Fitting the Pattern

For my first blog post, I chose Fitting the Pattern by Christine Wilks out of the E-Lit directory. The main reason that I chose it was because it didn’t look scary or complicated and had something to do with clothes. It did not disappoint; it ended up being a hypertext memoir about the relationship between the dress-maker mother and her two daughters told through the interactive setting of a sewing tools.

The text itself was aesthetically pleasing and simply enough on the eyes. It even made very realistic noises, which I found incredibly satisfying. Here’s an example of what the text looks like:

The manipulation of the text was easy enough (especially nice for a beginner like me).  The user chooses a seam ripper, scissors, pins or a sewing machine foot and manipulates the clothing on the screen causes the poetry to appear. The text will tell you when to pick another tool. After you have read the text for each four tools, they reload with new tasks and new words. Because you can choose any of the four tools in any order, it brings a fluidity similar to “Penetration” and “Dispossession.” I’m starting to find non-linear patterns very freeing. The interaction with the text kept my interest (in a way that clicking the next link wouldn’t have) but didn’t distract from the story. I especially liked the pattern icon in the bottom right corner because it let me know how far into the story I was and gave me a sense of completion when I was finished.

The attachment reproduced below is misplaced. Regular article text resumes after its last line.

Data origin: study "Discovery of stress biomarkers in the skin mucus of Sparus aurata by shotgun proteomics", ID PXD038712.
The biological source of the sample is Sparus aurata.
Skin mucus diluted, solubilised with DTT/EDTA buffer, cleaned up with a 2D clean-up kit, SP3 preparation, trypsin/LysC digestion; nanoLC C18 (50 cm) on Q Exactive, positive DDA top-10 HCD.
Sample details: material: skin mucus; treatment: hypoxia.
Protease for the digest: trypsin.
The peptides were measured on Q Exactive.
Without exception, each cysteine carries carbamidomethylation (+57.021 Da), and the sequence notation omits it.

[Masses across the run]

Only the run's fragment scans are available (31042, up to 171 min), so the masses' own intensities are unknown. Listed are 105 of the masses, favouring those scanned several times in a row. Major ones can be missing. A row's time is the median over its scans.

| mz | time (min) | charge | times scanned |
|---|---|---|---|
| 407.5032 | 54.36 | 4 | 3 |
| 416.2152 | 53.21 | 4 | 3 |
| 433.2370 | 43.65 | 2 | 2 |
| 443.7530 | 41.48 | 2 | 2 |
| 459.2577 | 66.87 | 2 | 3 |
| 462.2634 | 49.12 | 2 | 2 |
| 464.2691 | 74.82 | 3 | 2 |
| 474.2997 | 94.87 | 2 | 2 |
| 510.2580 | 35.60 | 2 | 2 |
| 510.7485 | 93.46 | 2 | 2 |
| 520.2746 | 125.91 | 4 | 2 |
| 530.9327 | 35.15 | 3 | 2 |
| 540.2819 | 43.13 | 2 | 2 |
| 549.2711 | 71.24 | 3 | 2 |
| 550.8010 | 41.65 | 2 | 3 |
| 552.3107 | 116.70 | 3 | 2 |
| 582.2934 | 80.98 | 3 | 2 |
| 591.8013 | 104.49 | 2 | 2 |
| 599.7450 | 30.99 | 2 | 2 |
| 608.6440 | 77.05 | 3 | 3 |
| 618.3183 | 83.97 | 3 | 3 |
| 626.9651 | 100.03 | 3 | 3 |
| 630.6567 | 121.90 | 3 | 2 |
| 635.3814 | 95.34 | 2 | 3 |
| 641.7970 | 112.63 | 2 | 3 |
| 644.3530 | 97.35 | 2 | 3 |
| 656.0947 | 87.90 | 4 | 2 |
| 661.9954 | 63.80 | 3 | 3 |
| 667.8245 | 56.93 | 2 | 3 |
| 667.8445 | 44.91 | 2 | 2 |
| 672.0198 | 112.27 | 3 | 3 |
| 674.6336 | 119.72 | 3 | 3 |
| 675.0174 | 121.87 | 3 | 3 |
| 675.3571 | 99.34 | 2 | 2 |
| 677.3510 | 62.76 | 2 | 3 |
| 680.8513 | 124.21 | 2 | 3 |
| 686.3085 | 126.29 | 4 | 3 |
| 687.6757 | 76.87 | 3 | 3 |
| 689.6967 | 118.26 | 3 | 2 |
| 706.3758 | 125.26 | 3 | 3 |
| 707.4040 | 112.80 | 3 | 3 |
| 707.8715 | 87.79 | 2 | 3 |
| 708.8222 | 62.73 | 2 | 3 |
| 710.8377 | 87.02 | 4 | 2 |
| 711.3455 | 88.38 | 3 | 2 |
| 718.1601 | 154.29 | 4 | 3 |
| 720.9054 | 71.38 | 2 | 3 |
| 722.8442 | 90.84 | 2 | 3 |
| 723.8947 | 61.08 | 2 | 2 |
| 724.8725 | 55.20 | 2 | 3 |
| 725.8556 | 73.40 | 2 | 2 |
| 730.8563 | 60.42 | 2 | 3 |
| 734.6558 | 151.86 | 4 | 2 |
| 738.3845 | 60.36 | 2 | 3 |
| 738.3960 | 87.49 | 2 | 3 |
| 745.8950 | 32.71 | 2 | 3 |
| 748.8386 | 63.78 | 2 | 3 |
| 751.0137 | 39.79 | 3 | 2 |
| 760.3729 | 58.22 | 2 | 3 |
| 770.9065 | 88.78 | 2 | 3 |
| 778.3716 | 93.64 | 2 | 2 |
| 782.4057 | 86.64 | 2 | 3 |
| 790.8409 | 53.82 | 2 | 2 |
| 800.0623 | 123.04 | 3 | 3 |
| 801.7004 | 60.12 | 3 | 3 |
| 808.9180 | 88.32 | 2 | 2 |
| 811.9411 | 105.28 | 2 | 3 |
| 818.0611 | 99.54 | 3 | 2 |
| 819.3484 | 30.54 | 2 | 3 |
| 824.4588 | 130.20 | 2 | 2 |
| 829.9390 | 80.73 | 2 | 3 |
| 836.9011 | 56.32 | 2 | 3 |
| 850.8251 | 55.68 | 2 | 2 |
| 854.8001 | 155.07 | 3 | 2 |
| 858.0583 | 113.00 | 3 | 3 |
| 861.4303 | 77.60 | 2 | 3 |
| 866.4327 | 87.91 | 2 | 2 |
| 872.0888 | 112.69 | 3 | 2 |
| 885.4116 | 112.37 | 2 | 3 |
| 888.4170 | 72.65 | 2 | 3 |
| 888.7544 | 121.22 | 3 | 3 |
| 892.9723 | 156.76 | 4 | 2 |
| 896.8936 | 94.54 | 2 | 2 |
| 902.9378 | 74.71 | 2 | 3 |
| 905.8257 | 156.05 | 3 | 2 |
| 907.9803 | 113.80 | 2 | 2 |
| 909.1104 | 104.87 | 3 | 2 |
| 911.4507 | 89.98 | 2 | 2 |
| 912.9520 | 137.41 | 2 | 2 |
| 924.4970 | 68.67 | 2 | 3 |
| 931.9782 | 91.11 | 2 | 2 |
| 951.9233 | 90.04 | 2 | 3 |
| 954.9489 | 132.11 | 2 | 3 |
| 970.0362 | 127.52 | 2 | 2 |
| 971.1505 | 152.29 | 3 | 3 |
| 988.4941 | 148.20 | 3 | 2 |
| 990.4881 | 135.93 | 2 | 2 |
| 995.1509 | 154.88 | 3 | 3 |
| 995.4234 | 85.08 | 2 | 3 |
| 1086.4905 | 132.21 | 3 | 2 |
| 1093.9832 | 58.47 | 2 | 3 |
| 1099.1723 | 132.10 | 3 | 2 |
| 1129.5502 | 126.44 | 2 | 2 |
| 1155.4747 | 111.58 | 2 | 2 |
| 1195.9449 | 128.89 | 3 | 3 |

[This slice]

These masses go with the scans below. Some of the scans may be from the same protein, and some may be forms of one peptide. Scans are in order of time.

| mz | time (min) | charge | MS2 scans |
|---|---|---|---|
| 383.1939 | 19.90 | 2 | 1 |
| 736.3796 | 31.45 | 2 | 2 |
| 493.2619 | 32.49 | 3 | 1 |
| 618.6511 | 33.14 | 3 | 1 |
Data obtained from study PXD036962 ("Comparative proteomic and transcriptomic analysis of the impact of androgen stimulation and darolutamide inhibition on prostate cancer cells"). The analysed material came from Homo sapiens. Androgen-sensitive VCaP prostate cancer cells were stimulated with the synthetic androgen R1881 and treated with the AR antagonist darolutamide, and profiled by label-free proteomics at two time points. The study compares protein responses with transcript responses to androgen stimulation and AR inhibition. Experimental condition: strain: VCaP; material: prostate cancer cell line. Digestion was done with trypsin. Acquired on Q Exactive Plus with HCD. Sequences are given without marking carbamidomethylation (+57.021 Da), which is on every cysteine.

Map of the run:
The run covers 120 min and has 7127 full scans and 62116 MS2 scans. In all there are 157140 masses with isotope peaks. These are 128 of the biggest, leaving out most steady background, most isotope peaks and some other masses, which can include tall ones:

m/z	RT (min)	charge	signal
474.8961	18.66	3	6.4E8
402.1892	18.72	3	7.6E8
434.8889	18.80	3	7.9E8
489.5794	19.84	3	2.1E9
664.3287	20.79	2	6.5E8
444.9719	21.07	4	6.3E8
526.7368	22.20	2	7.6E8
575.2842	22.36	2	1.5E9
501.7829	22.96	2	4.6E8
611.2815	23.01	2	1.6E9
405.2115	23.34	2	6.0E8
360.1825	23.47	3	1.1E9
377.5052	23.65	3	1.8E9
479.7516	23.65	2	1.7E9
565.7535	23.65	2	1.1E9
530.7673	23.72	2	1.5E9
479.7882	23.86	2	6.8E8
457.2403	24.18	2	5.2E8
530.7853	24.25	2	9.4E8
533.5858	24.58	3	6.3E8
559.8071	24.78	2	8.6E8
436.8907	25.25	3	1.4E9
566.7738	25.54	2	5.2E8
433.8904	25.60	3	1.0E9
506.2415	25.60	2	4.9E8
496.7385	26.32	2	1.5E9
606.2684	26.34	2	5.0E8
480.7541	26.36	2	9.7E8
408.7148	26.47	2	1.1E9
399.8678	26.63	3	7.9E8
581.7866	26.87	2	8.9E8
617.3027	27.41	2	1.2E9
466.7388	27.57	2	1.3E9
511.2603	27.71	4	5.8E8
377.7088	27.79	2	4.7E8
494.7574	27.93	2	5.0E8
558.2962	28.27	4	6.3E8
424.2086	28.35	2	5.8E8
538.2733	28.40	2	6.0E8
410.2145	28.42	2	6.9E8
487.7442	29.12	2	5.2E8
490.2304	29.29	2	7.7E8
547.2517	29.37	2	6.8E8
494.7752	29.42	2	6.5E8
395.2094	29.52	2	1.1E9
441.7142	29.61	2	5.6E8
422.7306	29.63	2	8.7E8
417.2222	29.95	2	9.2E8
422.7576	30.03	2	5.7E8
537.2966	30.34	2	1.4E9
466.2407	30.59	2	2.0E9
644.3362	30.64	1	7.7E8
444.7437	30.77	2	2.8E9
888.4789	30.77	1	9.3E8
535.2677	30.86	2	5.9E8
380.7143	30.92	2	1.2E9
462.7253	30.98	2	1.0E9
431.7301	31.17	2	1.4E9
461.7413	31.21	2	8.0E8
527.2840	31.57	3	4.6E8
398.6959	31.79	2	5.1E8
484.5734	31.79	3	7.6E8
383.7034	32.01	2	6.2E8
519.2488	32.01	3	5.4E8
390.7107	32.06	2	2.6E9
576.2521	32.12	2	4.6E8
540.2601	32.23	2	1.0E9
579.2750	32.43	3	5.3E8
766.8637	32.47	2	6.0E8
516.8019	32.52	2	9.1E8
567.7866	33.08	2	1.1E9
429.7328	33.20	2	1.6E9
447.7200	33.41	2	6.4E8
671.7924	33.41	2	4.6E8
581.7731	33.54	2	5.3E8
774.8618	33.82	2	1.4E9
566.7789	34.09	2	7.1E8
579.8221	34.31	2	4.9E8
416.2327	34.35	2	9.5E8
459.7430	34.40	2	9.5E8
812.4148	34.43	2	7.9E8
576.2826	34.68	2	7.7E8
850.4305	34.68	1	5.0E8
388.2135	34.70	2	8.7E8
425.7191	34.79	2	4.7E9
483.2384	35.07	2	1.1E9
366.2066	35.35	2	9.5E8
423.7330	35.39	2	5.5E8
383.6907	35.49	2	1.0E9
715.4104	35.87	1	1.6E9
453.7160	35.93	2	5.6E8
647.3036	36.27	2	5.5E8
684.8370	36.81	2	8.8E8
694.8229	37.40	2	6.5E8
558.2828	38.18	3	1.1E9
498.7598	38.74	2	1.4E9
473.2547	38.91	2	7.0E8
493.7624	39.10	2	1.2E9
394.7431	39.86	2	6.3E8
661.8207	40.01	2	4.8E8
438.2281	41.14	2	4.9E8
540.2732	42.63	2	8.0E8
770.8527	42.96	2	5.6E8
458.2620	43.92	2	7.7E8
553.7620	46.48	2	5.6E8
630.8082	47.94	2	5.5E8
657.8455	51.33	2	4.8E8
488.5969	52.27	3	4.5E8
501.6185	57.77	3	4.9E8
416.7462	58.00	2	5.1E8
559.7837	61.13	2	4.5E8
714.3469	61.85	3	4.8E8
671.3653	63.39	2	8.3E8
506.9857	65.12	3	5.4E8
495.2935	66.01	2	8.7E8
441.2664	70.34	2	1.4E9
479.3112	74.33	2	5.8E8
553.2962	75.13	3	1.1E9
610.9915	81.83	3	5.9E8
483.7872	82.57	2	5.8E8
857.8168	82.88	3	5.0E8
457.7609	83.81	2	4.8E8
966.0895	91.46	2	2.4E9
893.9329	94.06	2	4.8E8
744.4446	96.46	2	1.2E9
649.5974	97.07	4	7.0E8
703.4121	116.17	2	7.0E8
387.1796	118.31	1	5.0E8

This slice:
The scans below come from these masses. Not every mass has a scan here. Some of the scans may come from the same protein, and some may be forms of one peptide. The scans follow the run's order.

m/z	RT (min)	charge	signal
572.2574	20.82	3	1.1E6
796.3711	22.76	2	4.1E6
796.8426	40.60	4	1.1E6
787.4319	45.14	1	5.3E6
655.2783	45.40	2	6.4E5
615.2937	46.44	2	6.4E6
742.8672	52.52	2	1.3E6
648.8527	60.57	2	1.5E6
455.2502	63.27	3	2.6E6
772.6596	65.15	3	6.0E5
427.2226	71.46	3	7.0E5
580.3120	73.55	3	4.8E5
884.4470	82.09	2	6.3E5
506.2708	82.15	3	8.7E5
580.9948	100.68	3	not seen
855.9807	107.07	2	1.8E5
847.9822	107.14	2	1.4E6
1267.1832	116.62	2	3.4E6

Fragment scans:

That’s definitely something that English majors like, as we have learned so far in this class. Even though I could have chosen multiple endings, the one that I did chose felt like the right one. There was a definite sense of closure.

I think that setting the story on top of a visual representation of the narrator’s mother’s profession was a very good choice. A lot of conflict within families comes from what the parents do for a living. If a parent works too hard, the child might feel neglected. If a parent doesn’t make enough money, the child might be resentful of the position that the lack of income places them in society. The narrator seems to have experienced a mixture of these two things as well as the fact that her mother made her clothes and therefore expected her to always dress nicely and be the size and shape that the mother wanted her to be.

The story resonated very strongly with me because a close friend of mine has a mother who sounds very similar to the mother of the narrator. Both mothers expect their children to fit a certain mold that they have created for them, but are so consumed by their jobs that parenting takes a backseat. One way that I think the text succeeded in making me draw this parallel is that because the reader chooses the order of the story, it is not in chronological order. When my friend talks to me about her mother and the struggles that they have had, she obviously doesn’t sit me down and list her grievances in order starting at her birth. With any person, you learn about them in bits and pieces out of order and I think this text captures that very well.


Here is the link if you want to check it out :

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